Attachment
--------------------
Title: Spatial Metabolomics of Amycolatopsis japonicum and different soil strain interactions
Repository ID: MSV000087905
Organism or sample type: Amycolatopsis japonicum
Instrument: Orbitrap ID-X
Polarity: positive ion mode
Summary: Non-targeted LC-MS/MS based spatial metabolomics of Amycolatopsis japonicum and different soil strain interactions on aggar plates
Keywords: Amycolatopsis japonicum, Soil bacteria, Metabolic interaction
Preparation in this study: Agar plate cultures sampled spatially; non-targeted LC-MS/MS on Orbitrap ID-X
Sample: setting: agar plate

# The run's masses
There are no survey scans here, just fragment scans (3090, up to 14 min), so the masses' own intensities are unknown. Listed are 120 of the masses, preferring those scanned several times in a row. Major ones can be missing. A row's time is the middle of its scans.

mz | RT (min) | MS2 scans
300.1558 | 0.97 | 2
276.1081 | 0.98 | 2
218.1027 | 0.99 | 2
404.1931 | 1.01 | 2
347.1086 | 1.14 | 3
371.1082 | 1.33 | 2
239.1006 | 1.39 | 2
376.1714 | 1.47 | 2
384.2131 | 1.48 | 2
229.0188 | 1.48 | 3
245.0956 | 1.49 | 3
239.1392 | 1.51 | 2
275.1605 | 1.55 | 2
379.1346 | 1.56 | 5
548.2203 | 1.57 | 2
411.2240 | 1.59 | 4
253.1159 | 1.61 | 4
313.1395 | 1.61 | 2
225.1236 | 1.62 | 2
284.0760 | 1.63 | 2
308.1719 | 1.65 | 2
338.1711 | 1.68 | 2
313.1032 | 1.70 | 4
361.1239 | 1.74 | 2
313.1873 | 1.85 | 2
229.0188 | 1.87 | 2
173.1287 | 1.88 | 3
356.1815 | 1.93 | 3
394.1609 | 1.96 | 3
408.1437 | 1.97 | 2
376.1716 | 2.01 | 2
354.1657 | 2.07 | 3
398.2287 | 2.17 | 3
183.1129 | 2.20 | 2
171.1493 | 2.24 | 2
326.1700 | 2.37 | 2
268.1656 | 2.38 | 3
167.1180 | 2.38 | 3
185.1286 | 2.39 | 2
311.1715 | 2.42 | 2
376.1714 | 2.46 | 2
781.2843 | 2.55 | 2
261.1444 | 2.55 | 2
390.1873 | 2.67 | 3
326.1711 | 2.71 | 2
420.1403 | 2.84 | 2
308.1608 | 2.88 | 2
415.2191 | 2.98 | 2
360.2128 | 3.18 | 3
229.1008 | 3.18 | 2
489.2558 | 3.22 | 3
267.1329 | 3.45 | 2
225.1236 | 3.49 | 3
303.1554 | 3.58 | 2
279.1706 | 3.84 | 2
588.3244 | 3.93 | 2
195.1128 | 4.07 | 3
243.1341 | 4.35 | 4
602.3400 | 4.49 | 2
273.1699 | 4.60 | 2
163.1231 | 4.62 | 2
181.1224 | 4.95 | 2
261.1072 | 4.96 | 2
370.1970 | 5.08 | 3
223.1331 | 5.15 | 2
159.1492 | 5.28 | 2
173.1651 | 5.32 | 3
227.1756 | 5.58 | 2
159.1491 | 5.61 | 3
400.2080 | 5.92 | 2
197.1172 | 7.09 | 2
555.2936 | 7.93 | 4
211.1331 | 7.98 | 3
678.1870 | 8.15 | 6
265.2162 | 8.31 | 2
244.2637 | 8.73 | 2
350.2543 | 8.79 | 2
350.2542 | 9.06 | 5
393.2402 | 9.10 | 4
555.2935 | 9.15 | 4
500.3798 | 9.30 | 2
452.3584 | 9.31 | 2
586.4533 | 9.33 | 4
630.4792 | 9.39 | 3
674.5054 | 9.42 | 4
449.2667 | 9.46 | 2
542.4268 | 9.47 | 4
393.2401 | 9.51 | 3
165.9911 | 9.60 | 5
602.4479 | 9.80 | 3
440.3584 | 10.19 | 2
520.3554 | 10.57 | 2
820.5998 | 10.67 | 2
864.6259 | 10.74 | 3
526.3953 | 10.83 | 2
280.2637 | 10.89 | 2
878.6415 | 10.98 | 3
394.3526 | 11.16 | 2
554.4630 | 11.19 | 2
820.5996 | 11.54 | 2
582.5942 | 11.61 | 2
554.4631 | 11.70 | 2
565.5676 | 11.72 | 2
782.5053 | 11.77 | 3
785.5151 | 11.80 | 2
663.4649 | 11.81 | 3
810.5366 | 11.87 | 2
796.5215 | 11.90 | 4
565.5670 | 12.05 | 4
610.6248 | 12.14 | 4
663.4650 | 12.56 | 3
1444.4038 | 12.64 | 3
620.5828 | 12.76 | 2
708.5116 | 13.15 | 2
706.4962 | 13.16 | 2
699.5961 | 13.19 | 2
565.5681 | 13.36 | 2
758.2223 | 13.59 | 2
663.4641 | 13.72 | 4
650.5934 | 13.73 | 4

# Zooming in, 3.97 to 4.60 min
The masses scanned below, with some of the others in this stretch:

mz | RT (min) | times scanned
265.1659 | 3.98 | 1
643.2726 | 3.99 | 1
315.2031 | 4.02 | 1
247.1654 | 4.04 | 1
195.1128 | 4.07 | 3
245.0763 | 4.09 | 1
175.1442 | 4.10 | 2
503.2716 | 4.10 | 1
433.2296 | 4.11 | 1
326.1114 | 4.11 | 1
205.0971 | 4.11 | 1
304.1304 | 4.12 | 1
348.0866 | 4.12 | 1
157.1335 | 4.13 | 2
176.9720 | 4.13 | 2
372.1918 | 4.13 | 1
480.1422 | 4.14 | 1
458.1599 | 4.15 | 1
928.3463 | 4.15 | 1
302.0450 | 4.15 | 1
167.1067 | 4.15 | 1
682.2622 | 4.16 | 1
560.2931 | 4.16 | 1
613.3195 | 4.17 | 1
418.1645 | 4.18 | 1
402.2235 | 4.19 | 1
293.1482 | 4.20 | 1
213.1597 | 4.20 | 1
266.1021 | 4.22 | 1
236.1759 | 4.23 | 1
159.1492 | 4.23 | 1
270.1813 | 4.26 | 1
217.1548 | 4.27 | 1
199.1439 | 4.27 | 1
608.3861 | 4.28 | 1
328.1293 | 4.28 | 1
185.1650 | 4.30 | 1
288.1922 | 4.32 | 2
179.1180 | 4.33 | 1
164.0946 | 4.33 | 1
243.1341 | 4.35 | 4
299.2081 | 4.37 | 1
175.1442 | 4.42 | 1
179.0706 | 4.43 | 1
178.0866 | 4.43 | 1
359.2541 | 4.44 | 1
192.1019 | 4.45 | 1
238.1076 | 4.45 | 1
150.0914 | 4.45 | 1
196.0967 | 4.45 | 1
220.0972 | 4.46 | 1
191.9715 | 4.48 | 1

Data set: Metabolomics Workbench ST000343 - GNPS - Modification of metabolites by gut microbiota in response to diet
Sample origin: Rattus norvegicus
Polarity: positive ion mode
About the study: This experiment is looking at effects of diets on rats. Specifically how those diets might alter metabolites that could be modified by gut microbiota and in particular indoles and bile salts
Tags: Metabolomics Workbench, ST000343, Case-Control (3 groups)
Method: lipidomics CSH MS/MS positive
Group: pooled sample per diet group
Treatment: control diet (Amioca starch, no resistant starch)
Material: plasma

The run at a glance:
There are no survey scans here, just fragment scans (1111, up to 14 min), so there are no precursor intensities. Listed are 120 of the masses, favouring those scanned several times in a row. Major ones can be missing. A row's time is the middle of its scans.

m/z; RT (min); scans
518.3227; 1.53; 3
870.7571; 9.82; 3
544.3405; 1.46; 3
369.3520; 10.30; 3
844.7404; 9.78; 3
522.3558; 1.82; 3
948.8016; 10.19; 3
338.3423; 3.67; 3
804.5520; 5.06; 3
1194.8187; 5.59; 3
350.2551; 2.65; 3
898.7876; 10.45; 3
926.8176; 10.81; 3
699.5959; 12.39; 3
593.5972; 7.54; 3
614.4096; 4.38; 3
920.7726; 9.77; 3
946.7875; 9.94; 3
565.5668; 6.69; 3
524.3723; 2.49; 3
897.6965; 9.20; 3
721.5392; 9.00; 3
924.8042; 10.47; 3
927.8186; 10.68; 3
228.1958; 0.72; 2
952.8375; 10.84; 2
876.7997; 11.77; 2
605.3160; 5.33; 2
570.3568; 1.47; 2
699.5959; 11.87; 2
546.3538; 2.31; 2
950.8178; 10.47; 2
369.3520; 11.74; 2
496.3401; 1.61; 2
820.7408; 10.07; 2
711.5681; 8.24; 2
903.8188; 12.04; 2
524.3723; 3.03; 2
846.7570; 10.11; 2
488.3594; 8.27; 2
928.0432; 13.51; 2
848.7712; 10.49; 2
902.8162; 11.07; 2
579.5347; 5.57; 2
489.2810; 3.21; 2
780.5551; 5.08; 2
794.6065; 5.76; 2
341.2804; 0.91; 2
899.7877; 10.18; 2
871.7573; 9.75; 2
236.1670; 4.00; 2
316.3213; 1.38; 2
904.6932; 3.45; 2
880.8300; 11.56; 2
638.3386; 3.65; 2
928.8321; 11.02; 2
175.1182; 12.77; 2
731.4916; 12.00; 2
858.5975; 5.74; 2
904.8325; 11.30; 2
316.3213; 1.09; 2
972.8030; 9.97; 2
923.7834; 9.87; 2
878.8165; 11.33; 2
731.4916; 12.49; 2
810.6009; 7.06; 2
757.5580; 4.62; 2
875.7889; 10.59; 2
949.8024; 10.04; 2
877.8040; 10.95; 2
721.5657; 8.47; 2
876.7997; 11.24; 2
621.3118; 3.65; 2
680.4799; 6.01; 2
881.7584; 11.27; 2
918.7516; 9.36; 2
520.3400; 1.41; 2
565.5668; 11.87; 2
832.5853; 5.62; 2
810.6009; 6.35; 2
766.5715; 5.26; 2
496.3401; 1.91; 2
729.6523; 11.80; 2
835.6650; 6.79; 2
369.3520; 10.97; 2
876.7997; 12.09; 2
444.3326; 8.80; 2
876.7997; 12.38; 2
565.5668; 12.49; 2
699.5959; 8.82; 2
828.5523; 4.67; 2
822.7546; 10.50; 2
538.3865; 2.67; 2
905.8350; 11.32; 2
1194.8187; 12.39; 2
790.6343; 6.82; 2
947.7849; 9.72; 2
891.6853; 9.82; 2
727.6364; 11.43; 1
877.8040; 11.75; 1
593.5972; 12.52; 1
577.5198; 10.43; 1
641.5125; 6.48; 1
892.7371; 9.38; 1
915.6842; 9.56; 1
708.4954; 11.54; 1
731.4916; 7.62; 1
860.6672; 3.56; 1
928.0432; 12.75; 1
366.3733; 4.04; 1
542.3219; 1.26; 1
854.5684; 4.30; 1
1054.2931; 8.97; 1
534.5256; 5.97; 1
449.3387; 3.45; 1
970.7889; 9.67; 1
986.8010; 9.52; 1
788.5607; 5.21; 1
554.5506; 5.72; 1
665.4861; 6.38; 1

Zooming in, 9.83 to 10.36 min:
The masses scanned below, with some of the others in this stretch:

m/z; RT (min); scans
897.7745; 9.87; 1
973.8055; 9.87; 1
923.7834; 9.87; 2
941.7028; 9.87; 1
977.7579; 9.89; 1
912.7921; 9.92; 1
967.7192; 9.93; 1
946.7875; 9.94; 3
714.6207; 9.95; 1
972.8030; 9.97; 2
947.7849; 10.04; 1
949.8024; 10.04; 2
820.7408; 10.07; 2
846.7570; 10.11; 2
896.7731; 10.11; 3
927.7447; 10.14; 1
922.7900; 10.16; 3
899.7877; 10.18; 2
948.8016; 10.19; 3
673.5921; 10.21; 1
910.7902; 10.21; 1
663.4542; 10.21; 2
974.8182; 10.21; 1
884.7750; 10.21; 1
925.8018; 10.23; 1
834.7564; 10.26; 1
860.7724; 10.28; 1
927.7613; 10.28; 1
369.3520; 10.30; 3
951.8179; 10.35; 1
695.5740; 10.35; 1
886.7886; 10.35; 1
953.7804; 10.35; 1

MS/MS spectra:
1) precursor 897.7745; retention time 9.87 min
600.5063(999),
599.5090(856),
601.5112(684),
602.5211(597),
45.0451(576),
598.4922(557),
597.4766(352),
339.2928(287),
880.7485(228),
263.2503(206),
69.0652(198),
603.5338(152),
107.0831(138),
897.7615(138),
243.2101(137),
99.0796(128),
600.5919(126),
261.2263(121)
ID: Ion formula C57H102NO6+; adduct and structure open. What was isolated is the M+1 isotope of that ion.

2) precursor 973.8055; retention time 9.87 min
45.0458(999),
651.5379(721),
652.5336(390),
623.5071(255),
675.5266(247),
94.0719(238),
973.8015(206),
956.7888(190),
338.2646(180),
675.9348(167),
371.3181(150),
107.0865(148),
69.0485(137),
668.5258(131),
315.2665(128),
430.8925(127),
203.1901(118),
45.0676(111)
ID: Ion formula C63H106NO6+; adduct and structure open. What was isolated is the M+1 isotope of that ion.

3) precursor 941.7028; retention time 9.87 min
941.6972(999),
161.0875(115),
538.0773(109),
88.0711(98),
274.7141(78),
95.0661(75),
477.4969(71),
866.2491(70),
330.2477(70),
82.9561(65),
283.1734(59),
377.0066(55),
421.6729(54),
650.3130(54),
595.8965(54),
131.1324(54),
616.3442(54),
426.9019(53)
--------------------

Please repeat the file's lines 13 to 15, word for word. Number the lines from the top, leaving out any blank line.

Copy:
300.1558 | 0.97 | 2
276.1081 | 0.98 | 2
218.1027 | 0.99 | 2